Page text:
- "Alternative Certification" - Every student deserves an excellent, qualified teacher helping them learn. Recently, some states have begun to allow people from other professions to take "alternative certification" courses, which last a few weeks and allow them to teach. As someone who takes my profession very seriously, this is the highest of insults. We should be making our teacher training programs more rigorous and raising our expectations of those coming into the profession. Our students deserve nothing less. Of course, the reason for these alternative programs is to reduce teaching from a profession to hourly job. If teachers are not trained as professionals, they don't have to be paid as professionals. And when teachers don't have to be paid as professionals, more tax payer money can be diverted into the pockets of those looking to profit off our children.
- "Merit Pay" - Two heads are better than one, right? And three are better than two. If you want to accomplish a goal, getting many people to invest in finding a solution and collaborating together is desirable. If your goal is getting students to learn you want teachers share their successes and failures with each other. That's not what educational "reformers" want, though. Teachers overwhelmingly oppose the corporate takeover of our schools. Having them working together makes it difficult to change to a for-profit public education system. Merit pay is a way to ensure that teachers compete instead of collaborate. If only the teachers with the best scores get paid, teachers will be much less likely to help each other. If your family's wellbeing depends on your students scoring higher on some test, you can bet that you'll be more likely to fight for the kids who have steady homes, affluent parents, and no learning disabilities. Wouldn't it be better for our students if the best teachers were encouraged and rewarded for working with our most needy students?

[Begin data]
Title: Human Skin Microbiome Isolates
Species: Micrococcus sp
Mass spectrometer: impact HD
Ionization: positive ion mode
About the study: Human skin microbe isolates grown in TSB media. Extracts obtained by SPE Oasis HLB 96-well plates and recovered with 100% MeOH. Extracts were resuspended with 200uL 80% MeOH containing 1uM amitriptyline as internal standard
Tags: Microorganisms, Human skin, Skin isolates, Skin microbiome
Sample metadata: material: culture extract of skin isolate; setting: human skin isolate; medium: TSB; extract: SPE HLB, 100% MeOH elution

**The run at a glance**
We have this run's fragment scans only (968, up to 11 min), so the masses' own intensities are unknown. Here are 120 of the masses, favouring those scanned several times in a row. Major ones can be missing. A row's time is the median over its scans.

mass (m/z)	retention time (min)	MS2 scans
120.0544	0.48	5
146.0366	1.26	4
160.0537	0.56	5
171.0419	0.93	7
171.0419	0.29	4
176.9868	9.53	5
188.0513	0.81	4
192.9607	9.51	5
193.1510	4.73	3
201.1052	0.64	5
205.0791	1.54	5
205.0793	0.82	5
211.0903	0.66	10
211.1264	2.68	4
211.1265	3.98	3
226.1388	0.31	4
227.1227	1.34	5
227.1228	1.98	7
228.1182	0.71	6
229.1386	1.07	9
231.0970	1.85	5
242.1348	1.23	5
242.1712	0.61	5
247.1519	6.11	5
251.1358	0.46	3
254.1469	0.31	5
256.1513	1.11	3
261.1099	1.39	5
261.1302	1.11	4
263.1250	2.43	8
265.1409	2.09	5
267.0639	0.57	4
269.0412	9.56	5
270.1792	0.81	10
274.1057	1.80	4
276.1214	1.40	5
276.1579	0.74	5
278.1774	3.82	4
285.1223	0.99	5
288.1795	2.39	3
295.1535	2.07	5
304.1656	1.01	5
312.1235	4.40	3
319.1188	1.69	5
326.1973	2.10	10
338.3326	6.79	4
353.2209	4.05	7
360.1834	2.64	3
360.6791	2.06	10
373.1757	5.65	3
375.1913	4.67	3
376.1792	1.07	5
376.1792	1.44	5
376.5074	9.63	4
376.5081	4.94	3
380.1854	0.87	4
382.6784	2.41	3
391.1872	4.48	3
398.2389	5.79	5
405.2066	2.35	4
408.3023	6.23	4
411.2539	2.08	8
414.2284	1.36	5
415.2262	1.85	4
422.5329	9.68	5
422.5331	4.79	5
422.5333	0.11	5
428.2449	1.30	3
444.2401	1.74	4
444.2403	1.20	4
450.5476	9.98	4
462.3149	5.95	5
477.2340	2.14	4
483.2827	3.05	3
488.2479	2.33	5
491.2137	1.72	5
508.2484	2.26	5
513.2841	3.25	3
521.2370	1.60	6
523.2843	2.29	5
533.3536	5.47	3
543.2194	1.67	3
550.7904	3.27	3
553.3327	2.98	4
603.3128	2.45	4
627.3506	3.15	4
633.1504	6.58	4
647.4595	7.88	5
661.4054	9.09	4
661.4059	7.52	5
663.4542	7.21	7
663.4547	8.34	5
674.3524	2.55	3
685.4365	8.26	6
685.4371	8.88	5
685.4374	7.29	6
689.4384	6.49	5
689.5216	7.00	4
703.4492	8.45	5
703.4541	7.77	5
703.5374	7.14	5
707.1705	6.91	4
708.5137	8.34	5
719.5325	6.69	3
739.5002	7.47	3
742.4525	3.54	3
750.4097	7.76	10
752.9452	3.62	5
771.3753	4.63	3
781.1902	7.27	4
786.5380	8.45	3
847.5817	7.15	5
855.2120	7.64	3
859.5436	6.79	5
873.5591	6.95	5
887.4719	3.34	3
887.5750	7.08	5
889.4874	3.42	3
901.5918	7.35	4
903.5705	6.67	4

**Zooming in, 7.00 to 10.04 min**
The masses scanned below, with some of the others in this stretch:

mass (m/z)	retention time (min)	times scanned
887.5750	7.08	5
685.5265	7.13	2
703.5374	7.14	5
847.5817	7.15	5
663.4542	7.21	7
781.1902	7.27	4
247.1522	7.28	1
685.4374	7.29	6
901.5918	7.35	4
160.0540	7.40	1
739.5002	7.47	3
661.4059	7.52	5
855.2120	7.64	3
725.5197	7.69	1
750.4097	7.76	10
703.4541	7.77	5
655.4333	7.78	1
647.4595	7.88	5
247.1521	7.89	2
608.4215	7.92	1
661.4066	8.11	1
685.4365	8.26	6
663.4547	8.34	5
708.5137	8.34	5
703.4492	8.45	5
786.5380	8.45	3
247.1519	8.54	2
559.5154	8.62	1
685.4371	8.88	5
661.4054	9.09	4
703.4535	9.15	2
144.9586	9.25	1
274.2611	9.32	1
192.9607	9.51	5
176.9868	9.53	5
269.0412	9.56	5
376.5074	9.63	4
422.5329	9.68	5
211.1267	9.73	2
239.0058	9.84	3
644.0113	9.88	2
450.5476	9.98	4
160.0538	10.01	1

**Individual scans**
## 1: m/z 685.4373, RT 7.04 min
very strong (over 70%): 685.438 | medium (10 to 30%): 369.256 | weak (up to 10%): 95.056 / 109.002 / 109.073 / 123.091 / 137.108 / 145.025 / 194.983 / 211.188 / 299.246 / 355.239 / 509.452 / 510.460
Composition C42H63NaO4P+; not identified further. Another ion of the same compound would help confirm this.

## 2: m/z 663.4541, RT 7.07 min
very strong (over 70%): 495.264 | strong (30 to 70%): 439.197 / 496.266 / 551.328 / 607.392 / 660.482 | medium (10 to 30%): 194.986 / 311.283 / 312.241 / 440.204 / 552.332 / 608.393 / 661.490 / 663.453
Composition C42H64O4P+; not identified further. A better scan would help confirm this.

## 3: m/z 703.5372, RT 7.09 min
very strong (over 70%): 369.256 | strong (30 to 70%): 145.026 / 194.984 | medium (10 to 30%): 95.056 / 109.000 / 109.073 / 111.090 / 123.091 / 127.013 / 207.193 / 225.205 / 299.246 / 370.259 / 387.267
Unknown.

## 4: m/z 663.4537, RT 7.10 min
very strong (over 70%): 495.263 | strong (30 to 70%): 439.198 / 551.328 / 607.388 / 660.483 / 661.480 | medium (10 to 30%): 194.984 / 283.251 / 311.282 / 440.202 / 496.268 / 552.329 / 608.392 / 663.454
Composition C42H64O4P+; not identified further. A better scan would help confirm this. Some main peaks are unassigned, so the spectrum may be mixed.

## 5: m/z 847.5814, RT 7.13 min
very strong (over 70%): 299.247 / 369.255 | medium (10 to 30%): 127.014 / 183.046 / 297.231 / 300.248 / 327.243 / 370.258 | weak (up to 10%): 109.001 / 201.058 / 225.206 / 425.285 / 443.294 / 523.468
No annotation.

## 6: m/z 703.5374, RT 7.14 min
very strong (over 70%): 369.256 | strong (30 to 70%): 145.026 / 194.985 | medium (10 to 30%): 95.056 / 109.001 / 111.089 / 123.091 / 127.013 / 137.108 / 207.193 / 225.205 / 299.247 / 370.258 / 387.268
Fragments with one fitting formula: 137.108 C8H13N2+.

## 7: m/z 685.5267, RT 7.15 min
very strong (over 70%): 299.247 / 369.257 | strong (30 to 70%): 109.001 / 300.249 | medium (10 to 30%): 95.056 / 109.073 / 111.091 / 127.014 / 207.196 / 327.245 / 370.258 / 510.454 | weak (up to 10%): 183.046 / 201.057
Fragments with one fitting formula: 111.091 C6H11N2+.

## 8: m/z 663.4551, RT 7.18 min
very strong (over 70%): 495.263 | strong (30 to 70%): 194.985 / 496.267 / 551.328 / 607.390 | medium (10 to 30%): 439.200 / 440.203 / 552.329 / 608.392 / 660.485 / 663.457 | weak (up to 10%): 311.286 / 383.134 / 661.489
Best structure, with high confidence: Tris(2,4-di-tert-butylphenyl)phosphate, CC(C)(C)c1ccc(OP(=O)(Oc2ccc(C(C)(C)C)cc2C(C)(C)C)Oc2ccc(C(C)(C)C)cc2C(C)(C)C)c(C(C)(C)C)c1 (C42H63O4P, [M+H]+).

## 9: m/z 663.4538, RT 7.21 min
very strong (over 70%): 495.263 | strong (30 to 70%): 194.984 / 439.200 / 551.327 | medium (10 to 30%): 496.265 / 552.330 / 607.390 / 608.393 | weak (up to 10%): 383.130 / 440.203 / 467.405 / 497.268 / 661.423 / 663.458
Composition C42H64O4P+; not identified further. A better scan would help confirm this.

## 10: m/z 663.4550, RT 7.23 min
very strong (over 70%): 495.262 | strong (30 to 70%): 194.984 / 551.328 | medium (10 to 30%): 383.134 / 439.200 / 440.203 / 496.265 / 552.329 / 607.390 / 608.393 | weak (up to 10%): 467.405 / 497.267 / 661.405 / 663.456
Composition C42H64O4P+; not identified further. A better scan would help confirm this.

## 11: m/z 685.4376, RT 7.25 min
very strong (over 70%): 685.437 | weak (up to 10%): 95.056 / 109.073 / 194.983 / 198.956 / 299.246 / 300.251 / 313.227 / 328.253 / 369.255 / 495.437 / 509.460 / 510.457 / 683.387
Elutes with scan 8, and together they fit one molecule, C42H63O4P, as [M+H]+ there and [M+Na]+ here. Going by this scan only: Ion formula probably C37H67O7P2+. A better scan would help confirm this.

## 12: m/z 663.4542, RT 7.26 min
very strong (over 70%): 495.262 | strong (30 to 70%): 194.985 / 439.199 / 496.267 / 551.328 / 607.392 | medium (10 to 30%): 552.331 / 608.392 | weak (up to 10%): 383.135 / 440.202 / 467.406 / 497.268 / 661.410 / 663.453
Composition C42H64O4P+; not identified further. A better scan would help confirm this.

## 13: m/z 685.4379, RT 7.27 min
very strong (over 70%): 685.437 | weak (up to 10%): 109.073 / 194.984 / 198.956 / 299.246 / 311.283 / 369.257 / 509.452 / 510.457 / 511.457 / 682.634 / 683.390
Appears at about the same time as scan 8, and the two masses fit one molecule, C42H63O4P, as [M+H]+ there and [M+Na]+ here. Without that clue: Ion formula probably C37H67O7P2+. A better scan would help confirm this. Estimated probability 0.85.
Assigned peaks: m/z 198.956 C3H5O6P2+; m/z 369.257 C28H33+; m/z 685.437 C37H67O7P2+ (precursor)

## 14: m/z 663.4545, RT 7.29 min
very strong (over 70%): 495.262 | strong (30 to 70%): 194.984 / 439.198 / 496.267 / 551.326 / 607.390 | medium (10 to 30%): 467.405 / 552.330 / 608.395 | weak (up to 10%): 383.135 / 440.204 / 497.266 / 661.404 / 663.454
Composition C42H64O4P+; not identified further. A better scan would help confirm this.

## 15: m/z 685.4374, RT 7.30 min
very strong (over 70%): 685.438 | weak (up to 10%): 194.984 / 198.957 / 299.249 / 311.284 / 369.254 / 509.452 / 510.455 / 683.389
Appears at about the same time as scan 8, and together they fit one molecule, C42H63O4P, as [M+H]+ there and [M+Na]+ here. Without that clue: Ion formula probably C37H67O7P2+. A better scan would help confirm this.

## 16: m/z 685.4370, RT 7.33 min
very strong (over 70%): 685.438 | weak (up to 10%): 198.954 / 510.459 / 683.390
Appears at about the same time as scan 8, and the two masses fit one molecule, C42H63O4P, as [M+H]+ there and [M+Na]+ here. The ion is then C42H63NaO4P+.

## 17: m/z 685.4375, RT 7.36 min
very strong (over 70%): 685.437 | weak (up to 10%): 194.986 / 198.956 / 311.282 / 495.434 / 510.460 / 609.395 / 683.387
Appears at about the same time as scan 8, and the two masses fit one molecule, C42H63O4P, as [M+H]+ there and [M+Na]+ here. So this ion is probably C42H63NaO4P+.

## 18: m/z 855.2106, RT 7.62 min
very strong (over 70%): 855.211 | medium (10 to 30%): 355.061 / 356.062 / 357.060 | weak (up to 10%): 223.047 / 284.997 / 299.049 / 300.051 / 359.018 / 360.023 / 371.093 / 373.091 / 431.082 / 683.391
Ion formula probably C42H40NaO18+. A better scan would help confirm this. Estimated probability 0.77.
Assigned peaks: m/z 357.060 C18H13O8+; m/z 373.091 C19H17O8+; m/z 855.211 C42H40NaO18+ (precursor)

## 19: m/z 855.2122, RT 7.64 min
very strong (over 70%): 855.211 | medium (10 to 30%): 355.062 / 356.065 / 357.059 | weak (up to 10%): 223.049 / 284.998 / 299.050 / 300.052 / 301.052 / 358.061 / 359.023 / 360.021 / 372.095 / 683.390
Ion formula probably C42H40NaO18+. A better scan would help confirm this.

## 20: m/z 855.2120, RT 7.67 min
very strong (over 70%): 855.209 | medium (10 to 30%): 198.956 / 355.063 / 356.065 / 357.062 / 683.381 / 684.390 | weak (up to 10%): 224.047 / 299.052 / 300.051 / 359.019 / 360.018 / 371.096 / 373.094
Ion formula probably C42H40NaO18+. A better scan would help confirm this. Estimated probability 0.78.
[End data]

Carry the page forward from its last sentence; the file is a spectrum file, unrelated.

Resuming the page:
- "Education Reform" - I've used the term "reform" throughout the post, and each time I've put it in quotes. Our education system does need to change. For over a decade we've been testing students more and more, asking them to think less and less, and the results by every measure show that we have stagnated. Every student deserves the opportunity to have a great education in our country, regardless of their zip code or economic background. We need to improve the effectiveness of our teachers by increasing the training we give them. We need to reform our pre-service teacher programs so that teachers coming into the profession are more prepared. The United States is one of the few countries in the world that gives less resources to schools that are most in need. That needs to stop. We need to look at finding ways to fund schools equitably so that students attending schools in economically depressed areas have a chance at success. Instead of letting for-profit companies create charter schools with tax dollars, thus leaving many of our students in bankrupt public schools, we need to make a commitment to fixing those public schools so that ALL students have a chance to learn. Most importantly, we need this revolution to be lead by educators, not by CEOs, hedge fund managers, and politicians. Nobody wants politicians and insurance company executives making decisions on their health care instead of their doctors. Likewise, nobody should want politicians and company executives making decisions about their child's education instead of their child's teachers. Don't tell me there's no money to do these things - the billions of dollars being sucked out of the system by testing companies and for profit management companies will be plenty.